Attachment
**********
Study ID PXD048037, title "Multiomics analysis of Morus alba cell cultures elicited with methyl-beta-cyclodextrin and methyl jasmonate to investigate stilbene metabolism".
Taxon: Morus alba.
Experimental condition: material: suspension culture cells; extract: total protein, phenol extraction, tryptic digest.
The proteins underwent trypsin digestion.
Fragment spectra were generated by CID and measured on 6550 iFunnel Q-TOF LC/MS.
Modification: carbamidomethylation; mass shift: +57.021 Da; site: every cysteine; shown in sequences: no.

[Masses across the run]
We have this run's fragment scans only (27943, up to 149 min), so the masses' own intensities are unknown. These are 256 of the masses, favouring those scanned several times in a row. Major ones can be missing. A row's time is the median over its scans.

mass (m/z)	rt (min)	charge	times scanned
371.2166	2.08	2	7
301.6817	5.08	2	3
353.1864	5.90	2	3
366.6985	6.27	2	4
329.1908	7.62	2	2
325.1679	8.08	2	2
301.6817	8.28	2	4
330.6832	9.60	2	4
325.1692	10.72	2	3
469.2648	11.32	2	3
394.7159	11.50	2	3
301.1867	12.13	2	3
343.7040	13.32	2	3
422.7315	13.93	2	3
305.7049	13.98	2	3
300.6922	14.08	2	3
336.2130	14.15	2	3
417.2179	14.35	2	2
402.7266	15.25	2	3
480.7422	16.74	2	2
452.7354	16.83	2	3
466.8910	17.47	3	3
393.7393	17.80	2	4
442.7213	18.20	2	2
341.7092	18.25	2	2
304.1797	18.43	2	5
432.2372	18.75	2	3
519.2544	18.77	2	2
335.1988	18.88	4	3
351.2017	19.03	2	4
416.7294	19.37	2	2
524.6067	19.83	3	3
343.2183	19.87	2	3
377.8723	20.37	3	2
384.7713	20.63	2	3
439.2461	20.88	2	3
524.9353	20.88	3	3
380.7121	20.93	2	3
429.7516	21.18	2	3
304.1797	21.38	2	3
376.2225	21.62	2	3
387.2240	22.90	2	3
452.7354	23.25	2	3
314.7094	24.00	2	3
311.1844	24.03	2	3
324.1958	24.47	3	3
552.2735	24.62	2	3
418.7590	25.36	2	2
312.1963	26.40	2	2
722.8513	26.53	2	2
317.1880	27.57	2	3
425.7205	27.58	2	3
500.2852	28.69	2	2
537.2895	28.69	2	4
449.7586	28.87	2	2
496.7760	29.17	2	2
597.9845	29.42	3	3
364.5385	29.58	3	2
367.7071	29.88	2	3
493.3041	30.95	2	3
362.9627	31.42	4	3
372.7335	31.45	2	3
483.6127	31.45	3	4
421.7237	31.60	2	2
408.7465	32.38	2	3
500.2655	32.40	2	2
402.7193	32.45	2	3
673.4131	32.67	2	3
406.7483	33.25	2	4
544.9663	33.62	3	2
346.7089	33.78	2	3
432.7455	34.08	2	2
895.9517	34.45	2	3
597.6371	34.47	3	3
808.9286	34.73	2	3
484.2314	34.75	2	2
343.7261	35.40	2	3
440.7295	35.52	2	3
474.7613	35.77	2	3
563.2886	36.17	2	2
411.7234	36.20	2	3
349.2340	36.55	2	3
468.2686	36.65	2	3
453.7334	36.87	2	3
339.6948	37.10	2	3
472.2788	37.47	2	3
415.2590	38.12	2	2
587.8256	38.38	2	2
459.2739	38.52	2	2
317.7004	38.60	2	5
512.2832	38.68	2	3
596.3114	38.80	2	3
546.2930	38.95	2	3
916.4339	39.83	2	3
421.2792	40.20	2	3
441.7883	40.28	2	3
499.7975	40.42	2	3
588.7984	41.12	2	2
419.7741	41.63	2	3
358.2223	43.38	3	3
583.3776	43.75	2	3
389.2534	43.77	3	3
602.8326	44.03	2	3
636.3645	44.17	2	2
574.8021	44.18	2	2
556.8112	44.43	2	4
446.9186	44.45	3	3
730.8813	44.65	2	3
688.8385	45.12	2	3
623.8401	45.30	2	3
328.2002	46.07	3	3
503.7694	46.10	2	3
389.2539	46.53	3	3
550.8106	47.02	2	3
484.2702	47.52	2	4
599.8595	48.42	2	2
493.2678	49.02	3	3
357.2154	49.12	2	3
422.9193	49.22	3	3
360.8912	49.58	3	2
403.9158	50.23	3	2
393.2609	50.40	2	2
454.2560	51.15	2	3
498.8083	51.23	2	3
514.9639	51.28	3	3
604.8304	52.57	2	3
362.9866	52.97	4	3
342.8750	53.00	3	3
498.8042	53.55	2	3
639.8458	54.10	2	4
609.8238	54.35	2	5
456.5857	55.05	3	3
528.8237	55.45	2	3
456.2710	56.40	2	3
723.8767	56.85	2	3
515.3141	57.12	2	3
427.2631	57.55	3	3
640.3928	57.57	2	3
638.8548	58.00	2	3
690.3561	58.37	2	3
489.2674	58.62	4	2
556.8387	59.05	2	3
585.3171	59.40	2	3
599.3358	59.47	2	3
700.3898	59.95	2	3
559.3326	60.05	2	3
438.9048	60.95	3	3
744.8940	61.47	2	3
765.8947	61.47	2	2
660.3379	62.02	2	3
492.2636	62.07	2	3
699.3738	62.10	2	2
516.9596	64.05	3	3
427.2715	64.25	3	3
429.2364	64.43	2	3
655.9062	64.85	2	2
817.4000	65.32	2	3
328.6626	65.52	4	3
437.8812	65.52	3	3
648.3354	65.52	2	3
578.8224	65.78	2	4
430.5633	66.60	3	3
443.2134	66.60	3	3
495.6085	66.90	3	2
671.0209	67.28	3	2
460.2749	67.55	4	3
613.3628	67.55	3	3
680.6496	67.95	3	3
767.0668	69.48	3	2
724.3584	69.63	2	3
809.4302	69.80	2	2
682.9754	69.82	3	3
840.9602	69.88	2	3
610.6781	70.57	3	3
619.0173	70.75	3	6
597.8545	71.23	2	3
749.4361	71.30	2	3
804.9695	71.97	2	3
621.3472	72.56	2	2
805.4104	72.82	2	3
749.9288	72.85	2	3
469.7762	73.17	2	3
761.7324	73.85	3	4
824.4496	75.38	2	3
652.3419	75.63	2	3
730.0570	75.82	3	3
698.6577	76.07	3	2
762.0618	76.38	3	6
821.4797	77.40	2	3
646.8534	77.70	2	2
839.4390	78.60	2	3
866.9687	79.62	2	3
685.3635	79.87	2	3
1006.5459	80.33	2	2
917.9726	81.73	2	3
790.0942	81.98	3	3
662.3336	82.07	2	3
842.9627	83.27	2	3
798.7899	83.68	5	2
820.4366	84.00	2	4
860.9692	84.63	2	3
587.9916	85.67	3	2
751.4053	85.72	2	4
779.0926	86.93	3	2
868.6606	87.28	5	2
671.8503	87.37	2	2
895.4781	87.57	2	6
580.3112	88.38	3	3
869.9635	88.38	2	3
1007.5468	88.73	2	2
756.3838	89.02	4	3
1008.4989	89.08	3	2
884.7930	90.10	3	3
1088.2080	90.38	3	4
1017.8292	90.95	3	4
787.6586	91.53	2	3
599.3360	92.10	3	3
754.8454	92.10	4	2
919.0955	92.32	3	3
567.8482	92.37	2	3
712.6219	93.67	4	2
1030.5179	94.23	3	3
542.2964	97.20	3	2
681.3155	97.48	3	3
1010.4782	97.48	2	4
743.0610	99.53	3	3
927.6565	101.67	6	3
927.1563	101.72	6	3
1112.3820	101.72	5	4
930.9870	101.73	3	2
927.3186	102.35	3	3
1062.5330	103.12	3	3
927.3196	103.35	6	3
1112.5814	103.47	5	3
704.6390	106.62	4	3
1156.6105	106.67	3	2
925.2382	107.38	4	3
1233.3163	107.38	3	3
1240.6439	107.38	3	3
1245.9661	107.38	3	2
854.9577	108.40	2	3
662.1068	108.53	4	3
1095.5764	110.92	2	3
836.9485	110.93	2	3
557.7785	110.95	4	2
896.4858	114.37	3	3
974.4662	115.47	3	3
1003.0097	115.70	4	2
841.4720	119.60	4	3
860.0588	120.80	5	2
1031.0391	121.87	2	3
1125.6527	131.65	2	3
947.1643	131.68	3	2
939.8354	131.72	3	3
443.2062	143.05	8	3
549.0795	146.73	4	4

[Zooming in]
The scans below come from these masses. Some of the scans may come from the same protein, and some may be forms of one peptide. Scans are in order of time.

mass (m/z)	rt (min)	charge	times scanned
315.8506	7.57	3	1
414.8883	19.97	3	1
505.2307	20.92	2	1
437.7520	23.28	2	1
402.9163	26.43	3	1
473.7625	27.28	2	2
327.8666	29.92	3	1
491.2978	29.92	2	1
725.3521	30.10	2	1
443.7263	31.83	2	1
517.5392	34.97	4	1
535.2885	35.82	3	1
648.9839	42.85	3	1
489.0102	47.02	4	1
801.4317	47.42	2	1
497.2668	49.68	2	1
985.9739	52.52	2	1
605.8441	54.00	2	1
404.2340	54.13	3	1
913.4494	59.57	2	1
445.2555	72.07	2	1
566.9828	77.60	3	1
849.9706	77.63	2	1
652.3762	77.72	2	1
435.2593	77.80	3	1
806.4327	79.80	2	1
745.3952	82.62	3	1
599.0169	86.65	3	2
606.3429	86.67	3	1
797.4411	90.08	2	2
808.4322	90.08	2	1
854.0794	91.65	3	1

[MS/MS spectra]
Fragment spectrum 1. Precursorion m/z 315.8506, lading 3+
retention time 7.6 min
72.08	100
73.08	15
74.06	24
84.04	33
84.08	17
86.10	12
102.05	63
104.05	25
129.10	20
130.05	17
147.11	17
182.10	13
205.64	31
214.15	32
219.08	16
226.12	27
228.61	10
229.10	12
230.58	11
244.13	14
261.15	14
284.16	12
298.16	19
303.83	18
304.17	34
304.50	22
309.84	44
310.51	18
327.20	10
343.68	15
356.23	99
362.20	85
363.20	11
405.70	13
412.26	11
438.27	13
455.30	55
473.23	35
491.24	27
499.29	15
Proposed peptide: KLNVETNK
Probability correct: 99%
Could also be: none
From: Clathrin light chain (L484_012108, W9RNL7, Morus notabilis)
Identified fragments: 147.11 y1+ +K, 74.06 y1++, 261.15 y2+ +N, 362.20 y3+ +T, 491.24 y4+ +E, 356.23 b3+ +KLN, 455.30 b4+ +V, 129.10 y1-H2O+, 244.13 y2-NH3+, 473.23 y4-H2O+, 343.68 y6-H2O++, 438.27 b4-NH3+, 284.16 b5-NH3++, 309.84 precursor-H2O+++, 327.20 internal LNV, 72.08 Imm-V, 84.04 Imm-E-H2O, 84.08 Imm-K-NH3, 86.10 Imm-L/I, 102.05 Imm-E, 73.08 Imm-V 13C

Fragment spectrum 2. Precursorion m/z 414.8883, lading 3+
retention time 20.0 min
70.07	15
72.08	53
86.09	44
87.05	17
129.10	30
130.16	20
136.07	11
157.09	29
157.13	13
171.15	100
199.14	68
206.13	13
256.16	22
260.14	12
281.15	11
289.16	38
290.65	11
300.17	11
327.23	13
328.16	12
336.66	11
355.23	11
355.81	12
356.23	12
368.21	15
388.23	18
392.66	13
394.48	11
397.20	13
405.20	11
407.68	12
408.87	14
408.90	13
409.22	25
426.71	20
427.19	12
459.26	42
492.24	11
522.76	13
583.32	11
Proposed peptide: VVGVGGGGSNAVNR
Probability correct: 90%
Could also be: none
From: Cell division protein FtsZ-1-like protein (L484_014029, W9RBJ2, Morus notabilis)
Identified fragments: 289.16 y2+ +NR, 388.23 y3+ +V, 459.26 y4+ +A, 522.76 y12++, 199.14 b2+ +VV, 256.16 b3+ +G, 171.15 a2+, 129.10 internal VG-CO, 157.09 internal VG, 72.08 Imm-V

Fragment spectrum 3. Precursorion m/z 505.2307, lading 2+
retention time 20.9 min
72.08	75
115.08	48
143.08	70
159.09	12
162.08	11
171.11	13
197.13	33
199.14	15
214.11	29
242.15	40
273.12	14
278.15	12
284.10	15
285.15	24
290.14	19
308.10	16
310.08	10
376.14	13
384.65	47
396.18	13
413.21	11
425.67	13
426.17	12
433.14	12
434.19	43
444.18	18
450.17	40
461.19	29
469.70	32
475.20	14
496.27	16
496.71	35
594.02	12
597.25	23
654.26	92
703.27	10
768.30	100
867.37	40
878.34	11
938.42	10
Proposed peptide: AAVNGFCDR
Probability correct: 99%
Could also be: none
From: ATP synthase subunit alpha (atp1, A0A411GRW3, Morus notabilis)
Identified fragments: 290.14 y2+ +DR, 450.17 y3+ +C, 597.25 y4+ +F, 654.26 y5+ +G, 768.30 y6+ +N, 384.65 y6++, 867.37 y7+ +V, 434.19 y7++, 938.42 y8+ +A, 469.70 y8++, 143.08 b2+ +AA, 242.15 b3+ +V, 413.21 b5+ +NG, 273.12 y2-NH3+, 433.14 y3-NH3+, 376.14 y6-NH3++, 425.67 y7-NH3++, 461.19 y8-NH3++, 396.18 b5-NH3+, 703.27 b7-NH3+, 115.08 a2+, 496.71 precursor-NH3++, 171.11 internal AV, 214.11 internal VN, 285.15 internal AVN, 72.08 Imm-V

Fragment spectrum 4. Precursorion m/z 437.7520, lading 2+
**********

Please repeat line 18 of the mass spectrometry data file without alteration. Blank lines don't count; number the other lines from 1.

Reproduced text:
325.1692	10.72	2	3